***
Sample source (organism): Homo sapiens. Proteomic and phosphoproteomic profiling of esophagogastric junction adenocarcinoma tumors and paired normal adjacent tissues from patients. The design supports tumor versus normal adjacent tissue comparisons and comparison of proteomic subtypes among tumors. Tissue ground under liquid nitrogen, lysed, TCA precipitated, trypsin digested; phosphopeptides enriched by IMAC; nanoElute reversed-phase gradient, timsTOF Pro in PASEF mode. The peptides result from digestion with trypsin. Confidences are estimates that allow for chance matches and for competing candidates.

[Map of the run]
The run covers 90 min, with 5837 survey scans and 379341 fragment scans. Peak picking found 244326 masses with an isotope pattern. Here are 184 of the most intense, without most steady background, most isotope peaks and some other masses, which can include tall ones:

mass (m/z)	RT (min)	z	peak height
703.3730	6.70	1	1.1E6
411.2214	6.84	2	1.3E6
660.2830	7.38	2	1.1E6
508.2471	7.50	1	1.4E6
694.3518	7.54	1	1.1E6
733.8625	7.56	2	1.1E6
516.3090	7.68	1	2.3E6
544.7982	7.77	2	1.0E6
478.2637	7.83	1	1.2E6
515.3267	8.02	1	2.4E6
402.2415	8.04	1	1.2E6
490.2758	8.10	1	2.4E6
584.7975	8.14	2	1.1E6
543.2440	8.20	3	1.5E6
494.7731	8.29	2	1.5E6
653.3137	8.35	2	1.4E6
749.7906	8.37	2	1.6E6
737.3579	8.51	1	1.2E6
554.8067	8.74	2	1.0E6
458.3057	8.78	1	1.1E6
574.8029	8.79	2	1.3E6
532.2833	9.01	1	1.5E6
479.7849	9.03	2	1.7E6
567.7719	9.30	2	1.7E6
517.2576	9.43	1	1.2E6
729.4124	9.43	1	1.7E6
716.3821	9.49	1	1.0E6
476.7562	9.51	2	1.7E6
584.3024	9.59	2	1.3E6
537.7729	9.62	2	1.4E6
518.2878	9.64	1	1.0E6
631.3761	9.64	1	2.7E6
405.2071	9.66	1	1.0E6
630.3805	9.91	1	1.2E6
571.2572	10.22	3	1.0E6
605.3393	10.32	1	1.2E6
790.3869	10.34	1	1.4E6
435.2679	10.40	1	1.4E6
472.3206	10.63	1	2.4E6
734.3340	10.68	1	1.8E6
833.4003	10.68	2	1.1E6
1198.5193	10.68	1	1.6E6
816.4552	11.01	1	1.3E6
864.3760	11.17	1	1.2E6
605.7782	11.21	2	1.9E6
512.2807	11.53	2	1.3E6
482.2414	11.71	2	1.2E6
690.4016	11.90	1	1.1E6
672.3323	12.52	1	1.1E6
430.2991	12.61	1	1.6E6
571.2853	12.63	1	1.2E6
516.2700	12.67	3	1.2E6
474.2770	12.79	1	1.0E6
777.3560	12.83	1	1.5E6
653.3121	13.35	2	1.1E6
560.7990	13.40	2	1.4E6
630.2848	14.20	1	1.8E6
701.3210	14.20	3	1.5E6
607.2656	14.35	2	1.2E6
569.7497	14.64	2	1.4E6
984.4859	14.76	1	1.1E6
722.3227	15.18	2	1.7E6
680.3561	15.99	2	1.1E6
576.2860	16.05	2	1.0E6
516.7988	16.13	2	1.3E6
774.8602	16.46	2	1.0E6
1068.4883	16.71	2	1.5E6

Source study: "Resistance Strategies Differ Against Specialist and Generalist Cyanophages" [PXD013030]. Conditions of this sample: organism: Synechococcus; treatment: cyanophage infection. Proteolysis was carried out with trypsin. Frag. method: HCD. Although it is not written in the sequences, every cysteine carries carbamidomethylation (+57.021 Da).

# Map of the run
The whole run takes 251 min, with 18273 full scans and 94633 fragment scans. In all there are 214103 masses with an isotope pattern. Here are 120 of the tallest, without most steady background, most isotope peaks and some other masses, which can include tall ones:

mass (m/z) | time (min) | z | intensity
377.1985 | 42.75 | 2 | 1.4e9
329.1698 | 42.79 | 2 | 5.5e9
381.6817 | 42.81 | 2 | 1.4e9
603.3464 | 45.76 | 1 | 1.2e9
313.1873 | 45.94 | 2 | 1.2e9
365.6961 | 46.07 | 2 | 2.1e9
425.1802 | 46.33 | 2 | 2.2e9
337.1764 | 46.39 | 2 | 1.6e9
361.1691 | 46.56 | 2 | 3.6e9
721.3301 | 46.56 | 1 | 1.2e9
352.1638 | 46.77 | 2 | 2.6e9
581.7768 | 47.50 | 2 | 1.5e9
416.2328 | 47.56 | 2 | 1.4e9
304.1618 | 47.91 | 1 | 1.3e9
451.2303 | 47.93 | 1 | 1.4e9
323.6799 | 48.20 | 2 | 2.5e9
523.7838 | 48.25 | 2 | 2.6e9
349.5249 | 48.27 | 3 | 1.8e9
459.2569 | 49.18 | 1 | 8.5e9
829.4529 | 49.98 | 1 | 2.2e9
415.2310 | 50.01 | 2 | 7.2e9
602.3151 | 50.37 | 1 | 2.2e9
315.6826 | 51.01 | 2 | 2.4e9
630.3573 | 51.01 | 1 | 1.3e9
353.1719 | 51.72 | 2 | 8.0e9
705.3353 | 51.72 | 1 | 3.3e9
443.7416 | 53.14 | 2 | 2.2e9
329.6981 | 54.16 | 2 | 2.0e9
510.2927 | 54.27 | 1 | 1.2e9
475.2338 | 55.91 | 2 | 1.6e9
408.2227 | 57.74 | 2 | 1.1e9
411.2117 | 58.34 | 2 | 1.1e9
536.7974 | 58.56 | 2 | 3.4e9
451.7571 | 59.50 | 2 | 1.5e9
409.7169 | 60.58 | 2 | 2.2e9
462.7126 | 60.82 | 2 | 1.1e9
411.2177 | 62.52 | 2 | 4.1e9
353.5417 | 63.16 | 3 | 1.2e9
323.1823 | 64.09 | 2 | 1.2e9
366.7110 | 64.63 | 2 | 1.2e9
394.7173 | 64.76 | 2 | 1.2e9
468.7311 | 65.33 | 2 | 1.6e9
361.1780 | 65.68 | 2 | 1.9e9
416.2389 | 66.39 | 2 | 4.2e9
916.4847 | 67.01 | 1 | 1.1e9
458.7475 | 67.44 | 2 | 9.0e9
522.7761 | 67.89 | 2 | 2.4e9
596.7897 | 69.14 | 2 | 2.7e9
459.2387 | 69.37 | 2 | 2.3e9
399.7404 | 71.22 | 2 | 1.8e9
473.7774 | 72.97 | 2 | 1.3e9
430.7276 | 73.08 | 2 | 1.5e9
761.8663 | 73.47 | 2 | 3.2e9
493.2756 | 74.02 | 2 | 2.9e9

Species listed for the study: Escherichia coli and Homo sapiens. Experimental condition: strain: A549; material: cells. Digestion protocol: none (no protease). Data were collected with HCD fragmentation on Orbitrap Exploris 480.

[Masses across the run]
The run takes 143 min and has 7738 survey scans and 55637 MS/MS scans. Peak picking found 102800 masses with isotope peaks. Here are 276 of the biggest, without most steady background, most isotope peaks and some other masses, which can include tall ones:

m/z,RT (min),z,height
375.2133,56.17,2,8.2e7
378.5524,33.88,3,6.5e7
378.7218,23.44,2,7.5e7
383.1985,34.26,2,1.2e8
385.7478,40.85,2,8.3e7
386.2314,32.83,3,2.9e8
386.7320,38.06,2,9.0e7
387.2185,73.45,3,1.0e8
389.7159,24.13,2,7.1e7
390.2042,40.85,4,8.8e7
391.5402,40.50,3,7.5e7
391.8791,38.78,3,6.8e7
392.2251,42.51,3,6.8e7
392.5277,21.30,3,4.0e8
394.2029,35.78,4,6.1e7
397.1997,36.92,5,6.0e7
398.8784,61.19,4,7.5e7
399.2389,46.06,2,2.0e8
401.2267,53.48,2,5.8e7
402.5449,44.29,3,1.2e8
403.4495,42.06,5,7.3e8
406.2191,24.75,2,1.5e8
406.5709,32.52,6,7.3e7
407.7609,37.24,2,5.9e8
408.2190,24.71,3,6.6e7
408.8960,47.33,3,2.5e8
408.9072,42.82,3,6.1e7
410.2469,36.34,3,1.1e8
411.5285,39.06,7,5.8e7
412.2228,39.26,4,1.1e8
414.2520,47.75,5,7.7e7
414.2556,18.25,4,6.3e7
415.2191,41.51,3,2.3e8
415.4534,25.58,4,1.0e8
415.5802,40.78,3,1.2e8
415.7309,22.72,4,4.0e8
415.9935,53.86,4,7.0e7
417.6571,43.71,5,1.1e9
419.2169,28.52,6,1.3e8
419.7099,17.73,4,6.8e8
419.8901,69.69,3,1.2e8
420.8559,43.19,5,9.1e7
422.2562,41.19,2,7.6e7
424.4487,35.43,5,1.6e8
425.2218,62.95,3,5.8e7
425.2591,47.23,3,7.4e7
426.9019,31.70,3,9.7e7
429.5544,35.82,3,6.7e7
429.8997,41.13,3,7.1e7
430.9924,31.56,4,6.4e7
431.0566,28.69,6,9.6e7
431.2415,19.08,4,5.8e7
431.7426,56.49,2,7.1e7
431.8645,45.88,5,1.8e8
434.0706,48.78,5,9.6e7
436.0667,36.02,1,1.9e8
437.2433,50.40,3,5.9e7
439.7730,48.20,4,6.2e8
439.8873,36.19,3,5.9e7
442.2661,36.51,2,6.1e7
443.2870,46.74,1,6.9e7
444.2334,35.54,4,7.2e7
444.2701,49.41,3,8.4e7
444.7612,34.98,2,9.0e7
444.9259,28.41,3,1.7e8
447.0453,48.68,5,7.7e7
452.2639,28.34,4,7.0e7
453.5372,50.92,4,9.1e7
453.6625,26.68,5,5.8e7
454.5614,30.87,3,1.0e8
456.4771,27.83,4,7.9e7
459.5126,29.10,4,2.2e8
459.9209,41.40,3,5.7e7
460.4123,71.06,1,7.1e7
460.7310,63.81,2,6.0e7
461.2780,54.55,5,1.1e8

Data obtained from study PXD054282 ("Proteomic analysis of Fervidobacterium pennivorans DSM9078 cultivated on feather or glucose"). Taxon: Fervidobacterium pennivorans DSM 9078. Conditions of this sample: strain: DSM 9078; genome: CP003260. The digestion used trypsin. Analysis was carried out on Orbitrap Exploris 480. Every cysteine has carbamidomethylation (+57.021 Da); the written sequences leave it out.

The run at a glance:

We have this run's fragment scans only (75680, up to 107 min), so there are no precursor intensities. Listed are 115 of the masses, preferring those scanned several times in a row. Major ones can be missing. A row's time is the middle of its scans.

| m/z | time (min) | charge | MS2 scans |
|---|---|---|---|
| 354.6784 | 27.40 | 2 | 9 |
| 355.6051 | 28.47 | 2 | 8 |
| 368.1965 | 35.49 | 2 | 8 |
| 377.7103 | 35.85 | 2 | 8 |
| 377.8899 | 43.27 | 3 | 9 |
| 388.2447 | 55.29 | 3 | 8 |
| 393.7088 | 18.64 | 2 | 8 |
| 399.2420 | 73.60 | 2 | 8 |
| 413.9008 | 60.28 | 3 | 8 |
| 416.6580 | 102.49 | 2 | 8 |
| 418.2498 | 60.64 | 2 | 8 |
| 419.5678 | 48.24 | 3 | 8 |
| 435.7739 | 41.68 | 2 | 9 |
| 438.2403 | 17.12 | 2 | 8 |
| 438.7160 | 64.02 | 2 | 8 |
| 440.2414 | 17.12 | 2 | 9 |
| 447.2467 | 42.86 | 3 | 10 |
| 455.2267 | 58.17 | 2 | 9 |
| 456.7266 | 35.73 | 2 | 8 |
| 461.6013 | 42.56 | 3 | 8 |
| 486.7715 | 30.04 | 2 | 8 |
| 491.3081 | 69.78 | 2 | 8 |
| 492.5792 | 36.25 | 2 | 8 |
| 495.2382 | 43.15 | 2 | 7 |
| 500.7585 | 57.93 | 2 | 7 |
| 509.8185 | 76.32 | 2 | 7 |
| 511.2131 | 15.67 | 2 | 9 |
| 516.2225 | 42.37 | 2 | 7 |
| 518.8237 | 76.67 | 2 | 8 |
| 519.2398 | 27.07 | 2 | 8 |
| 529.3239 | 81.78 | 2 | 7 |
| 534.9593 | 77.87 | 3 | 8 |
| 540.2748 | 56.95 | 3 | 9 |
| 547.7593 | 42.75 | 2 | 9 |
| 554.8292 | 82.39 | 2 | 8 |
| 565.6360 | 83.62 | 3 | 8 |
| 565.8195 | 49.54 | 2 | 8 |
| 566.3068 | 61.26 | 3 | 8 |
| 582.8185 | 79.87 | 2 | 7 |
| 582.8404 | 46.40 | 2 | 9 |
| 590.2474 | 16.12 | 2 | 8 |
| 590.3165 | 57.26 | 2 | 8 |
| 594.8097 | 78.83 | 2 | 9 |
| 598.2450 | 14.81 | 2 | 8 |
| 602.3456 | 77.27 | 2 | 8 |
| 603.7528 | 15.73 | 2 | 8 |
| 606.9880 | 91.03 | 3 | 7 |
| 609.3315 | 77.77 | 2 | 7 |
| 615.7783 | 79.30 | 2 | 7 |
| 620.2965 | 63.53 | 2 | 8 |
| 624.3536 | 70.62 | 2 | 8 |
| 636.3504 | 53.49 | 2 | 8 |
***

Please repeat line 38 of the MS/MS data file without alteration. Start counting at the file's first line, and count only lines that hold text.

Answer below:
630.3805	9.91	1	1.2E6